What the New Taxpayer Act Means to You
Implications of the “American Taxpayer Relief Act of 2012“
by Ted Simpson
On January 1, 2013, Congress approved the “American Taxpayer Relief Act of 2012.” The President is expected to quickly sign and enact the bill into law.
The major tax provisions are as follows:
• The income tax rate increases to 39.6% (up from 35%) for individuals making more than $400,000 a year ($450,000 for joint filers; $425,000 for heads of household);
• The two-percentage-point reduction in payroll taxes for Old Age, Survivors and Disability Insurance (OASDI) tax, commonly known as the Social Security tax, will be allowed to expire;
• The higher exemption amounts for alternative minimum tax (AMT)—the so-called “patch”—are made permanent, resulting an estimated 30 million taxpayers escaping being subject to the AMT;
• Dividends and capital gains are taxed at 20% (up from 15%) for individuals making at least $400,000 ($450,000 for joint returns);
• The Personal Exemption Phaseout (PEP), which had previously been suspended, is reinstated with a starting threshold of $300,000 for joint filers and a surviving spouse, $275,000 for heads of household, $250,000 for single filers, and $150,000 (one-half of the otherwise applicable amount
for joint filers) for married taxpayers filing separately. Under the phaseout, the total amount of exemptions that can be claimed by a taxpayer subject to the limitation is reduced by 2% for each $2,500 (or portion thereof) by which the taxpayer’s adjusted gross income (AGI) exceeds the applicable threshold;
• The “Pease“ limitation on deductions, which had previously been suspended, is reinstated with a threshold of $300,000 for joint filers and a surviving spouse, $275,000 for heads of household, $250,000 for single filers, and $150,000 (one-half of the otherwise applicable amount for joint filers) for married taxpayers filing separately. Thus, for taxpayers subject to the “Pease” limitation, the total amount of their itemized deductions is reduced by 3% of the amount by which the taxpayer’s AGI exceeds the threshold amount, with the reduction not to exceed 80% of the otherwise allowable itemized deductions;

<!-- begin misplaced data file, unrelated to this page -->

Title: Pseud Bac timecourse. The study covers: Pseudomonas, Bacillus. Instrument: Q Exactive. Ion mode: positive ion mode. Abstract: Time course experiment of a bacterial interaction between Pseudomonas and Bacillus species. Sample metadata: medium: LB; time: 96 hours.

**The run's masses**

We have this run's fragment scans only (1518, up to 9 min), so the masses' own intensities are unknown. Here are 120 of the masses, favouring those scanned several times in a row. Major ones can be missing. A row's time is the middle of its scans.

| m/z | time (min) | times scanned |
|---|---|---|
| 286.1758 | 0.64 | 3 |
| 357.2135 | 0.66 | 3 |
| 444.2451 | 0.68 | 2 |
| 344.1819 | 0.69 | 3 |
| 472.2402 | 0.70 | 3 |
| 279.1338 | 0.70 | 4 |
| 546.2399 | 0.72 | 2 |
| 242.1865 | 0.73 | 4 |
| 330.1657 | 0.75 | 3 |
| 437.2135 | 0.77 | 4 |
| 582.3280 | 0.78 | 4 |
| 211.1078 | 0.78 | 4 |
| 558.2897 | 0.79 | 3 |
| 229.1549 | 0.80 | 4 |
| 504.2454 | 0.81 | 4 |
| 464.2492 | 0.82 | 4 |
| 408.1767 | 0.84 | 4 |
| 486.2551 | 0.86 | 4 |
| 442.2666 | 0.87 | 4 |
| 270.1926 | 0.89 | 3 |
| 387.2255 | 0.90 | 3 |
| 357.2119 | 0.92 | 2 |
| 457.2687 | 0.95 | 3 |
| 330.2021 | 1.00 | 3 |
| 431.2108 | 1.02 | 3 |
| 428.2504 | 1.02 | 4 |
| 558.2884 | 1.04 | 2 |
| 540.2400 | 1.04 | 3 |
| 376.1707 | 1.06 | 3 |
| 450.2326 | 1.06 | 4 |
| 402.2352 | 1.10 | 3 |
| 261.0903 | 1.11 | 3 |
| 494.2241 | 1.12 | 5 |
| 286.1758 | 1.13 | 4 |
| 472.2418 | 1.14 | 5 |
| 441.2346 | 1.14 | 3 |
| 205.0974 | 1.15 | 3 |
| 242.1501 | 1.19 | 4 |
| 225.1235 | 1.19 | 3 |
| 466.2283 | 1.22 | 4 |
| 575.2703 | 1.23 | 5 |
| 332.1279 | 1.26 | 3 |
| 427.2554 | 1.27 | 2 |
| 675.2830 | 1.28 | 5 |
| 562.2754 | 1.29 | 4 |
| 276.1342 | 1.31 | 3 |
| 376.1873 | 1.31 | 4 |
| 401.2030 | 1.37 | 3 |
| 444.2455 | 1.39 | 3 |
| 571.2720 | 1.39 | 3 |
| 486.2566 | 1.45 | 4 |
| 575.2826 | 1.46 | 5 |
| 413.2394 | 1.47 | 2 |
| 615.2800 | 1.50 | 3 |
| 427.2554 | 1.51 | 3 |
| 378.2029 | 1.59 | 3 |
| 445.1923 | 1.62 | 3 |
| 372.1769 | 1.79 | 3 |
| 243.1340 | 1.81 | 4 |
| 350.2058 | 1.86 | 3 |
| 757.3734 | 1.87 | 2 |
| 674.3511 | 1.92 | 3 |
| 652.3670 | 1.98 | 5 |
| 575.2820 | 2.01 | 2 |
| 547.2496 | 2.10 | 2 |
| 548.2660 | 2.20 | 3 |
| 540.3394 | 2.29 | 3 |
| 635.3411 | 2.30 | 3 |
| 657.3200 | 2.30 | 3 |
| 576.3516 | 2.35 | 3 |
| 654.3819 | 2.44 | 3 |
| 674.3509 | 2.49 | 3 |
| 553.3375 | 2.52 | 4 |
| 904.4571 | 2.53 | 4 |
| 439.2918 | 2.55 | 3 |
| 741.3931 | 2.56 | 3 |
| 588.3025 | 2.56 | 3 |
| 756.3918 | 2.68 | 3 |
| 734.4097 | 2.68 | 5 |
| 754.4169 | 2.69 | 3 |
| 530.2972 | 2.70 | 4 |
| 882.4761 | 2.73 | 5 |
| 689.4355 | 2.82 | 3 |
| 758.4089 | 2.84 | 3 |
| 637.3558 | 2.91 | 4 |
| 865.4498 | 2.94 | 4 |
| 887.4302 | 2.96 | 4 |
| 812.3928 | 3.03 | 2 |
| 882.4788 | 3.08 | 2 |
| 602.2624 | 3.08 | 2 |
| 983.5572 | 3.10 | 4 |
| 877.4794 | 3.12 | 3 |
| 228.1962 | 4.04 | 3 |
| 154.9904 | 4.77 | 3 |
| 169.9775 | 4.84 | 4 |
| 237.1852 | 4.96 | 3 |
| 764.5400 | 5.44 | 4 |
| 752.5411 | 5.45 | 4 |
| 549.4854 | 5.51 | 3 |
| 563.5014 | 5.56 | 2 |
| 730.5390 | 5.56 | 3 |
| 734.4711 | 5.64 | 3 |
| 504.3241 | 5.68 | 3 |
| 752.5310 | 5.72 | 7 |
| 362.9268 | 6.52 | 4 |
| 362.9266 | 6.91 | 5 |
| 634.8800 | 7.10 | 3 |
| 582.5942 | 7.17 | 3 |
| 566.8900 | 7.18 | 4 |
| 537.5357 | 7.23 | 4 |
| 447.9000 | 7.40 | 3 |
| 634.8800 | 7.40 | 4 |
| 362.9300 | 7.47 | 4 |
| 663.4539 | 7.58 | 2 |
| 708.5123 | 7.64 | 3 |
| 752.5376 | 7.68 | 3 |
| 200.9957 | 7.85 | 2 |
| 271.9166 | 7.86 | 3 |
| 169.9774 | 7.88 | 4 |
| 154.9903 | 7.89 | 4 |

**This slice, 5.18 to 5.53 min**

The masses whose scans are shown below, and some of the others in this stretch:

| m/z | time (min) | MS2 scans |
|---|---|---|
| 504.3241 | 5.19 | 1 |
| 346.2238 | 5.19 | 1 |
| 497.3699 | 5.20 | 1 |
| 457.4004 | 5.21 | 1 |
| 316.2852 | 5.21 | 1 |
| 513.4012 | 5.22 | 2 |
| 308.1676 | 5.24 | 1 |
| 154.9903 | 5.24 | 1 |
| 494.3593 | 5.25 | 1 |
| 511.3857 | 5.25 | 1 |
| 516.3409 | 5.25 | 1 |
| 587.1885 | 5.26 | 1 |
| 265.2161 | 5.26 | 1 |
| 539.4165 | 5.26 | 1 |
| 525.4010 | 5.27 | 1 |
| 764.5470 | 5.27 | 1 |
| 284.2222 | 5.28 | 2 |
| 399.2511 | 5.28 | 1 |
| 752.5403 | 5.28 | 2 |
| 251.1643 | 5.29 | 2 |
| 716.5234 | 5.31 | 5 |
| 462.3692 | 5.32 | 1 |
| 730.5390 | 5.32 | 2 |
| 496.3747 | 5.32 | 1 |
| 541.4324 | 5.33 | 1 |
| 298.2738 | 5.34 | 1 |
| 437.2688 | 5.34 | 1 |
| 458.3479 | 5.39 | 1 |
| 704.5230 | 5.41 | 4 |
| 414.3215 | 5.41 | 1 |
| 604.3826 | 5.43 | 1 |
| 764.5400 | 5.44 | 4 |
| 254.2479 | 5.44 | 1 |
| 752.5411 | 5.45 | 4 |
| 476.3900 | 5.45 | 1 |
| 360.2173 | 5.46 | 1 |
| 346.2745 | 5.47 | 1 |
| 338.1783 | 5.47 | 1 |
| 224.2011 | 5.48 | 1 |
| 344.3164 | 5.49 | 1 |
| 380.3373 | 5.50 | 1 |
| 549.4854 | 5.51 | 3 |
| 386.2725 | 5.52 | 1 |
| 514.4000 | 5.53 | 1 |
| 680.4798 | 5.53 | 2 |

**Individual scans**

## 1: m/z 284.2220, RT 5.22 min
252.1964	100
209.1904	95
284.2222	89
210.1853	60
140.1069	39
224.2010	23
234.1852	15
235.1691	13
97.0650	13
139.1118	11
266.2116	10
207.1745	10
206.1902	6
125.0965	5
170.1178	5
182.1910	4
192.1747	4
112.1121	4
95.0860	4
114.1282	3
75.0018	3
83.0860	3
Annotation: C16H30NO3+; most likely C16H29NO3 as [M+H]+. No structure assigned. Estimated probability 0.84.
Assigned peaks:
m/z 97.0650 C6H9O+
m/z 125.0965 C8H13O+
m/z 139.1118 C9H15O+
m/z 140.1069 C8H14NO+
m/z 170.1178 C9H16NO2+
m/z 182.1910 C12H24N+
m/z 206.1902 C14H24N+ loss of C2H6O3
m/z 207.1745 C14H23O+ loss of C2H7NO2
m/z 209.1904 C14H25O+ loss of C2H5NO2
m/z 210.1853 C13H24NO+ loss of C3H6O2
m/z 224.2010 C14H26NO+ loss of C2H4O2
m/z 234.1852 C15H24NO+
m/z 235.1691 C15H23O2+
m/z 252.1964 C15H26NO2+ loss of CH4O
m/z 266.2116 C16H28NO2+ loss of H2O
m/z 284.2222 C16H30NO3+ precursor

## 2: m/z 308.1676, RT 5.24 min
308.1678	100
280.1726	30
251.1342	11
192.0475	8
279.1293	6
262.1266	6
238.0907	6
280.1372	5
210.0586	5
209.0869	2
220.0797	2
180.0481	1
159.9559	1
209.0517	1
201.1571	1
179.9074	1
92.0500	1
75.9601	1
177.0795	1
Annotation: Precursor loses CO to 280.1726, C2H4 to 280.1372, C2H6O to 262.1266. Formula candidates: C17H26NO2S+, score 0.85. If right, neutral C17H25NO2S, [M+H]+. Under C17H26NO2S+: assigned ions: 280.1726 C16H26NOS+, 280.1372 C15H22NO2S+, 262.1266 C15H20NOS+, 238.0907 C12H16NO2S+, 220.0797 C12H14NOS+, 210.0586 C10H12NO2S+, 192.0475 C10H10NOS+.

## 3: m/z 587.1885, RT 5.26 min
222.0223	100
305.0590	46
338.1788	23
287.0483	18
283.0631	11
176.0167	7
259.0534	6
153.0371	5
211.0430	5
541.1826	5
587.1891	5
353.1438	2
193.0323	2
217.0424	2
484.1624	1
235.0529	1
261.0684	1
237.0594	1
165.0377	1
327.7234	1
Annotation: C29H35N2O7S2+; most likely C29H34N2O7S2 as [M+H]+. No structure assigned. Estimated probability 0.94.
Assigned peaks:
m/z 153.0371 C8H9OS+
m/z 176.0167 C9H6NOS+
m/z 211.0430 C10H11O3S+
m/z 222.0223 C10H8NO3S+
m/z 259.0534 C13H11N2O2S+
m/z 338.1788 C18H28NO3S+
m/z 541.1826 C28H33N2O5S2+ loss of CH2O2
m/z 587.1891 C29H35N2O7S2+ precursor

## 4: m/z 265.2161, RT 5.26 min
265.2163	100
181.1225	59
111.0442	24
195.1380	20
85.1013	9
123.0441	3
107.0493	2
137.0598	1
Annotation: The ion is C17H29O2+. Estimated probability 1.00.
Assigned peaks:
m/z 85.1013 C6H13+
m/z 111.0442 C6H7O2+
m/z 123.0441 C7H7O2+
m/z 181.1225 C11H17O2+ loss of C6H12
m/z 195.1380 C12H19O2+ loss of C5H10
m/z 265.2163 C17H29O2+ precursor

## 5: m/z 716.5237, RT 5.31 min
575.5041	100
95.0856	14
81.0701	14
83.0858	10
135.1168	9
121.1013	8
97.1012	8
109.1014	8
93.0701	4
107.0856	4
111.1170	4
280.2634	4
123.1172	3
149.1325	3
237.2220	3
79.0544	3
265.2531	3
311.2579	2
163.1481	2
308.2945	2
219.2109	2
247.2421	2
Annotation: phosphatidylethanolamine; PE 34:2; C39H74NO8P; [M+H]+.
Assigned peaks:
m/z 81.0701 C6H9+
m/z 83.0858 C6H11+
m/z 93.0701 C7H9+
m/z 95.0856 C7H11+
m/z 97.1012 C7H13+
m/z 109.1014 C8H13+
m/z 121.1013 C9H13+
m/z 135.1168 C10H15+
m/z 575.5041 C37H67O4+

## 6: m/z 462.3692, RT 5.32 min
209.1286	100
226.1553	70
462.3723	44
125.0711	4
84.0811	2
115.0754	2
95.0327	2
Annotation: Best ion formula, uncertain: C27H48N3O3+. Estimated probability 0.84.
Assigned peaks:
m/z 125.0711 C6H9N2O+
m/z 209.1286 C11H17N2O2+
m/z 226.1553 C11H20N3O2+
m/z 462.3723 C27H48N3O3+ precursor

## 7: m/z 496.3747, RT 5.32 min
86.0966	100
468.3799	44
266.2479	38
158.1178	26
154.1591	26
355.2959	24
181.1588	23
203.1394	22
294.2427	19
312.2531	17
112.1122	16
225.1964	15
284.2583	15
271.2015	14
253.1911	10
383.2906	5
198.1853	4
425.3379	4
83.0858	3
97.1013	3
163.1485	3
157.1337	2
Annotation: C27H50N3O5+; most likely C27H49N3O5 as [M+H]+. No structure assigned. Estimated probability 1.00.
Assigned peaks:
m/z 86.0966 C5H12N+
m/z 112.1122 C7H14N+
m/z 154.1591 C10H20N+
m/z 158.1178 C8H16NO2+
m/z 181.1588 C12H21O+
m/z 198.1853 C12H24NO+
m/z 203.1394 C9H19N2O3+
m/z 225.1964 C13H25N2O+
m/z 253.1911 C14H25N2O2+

• For estate, gift, and generation-skipping transfer (GST) tax purposes, for individuals dying and gifts made after 2012, there is a $5.25 million exemption (adjusted for inflation), and the top estate, gift and GST rate is permanently increased from 35% to 40%;
• Tax credits for businesses, including the Code Sec. 41 research credit and the Code Sec. 199 domestic production activities deduction, are generally extended through the end of 2013;
• A number of individual tax provisions have been retroactively extended through 2013. In addition, there is a five-year extension of credits that were enhanced as part of the stimulus, including the college tuition credit, the Code Sec. 32 earned income tax credit, and the Code Sec. 24 child tax credit;
• Various energy credits are also extended. Other non-tax provisions in the bill include a “doc fix,” which stops a 27% reduction in payments to Medicare doctors scheduled to go into effect. Spending cuts as offsets to accomplish this. Unemployment benefits, which were set to expire at the end of 2012, are extended for the long-term unemployed through the end of 2013.
For more information about estate planning, asset protection, and taxation, contact Randy Duncan at 503-242-0000.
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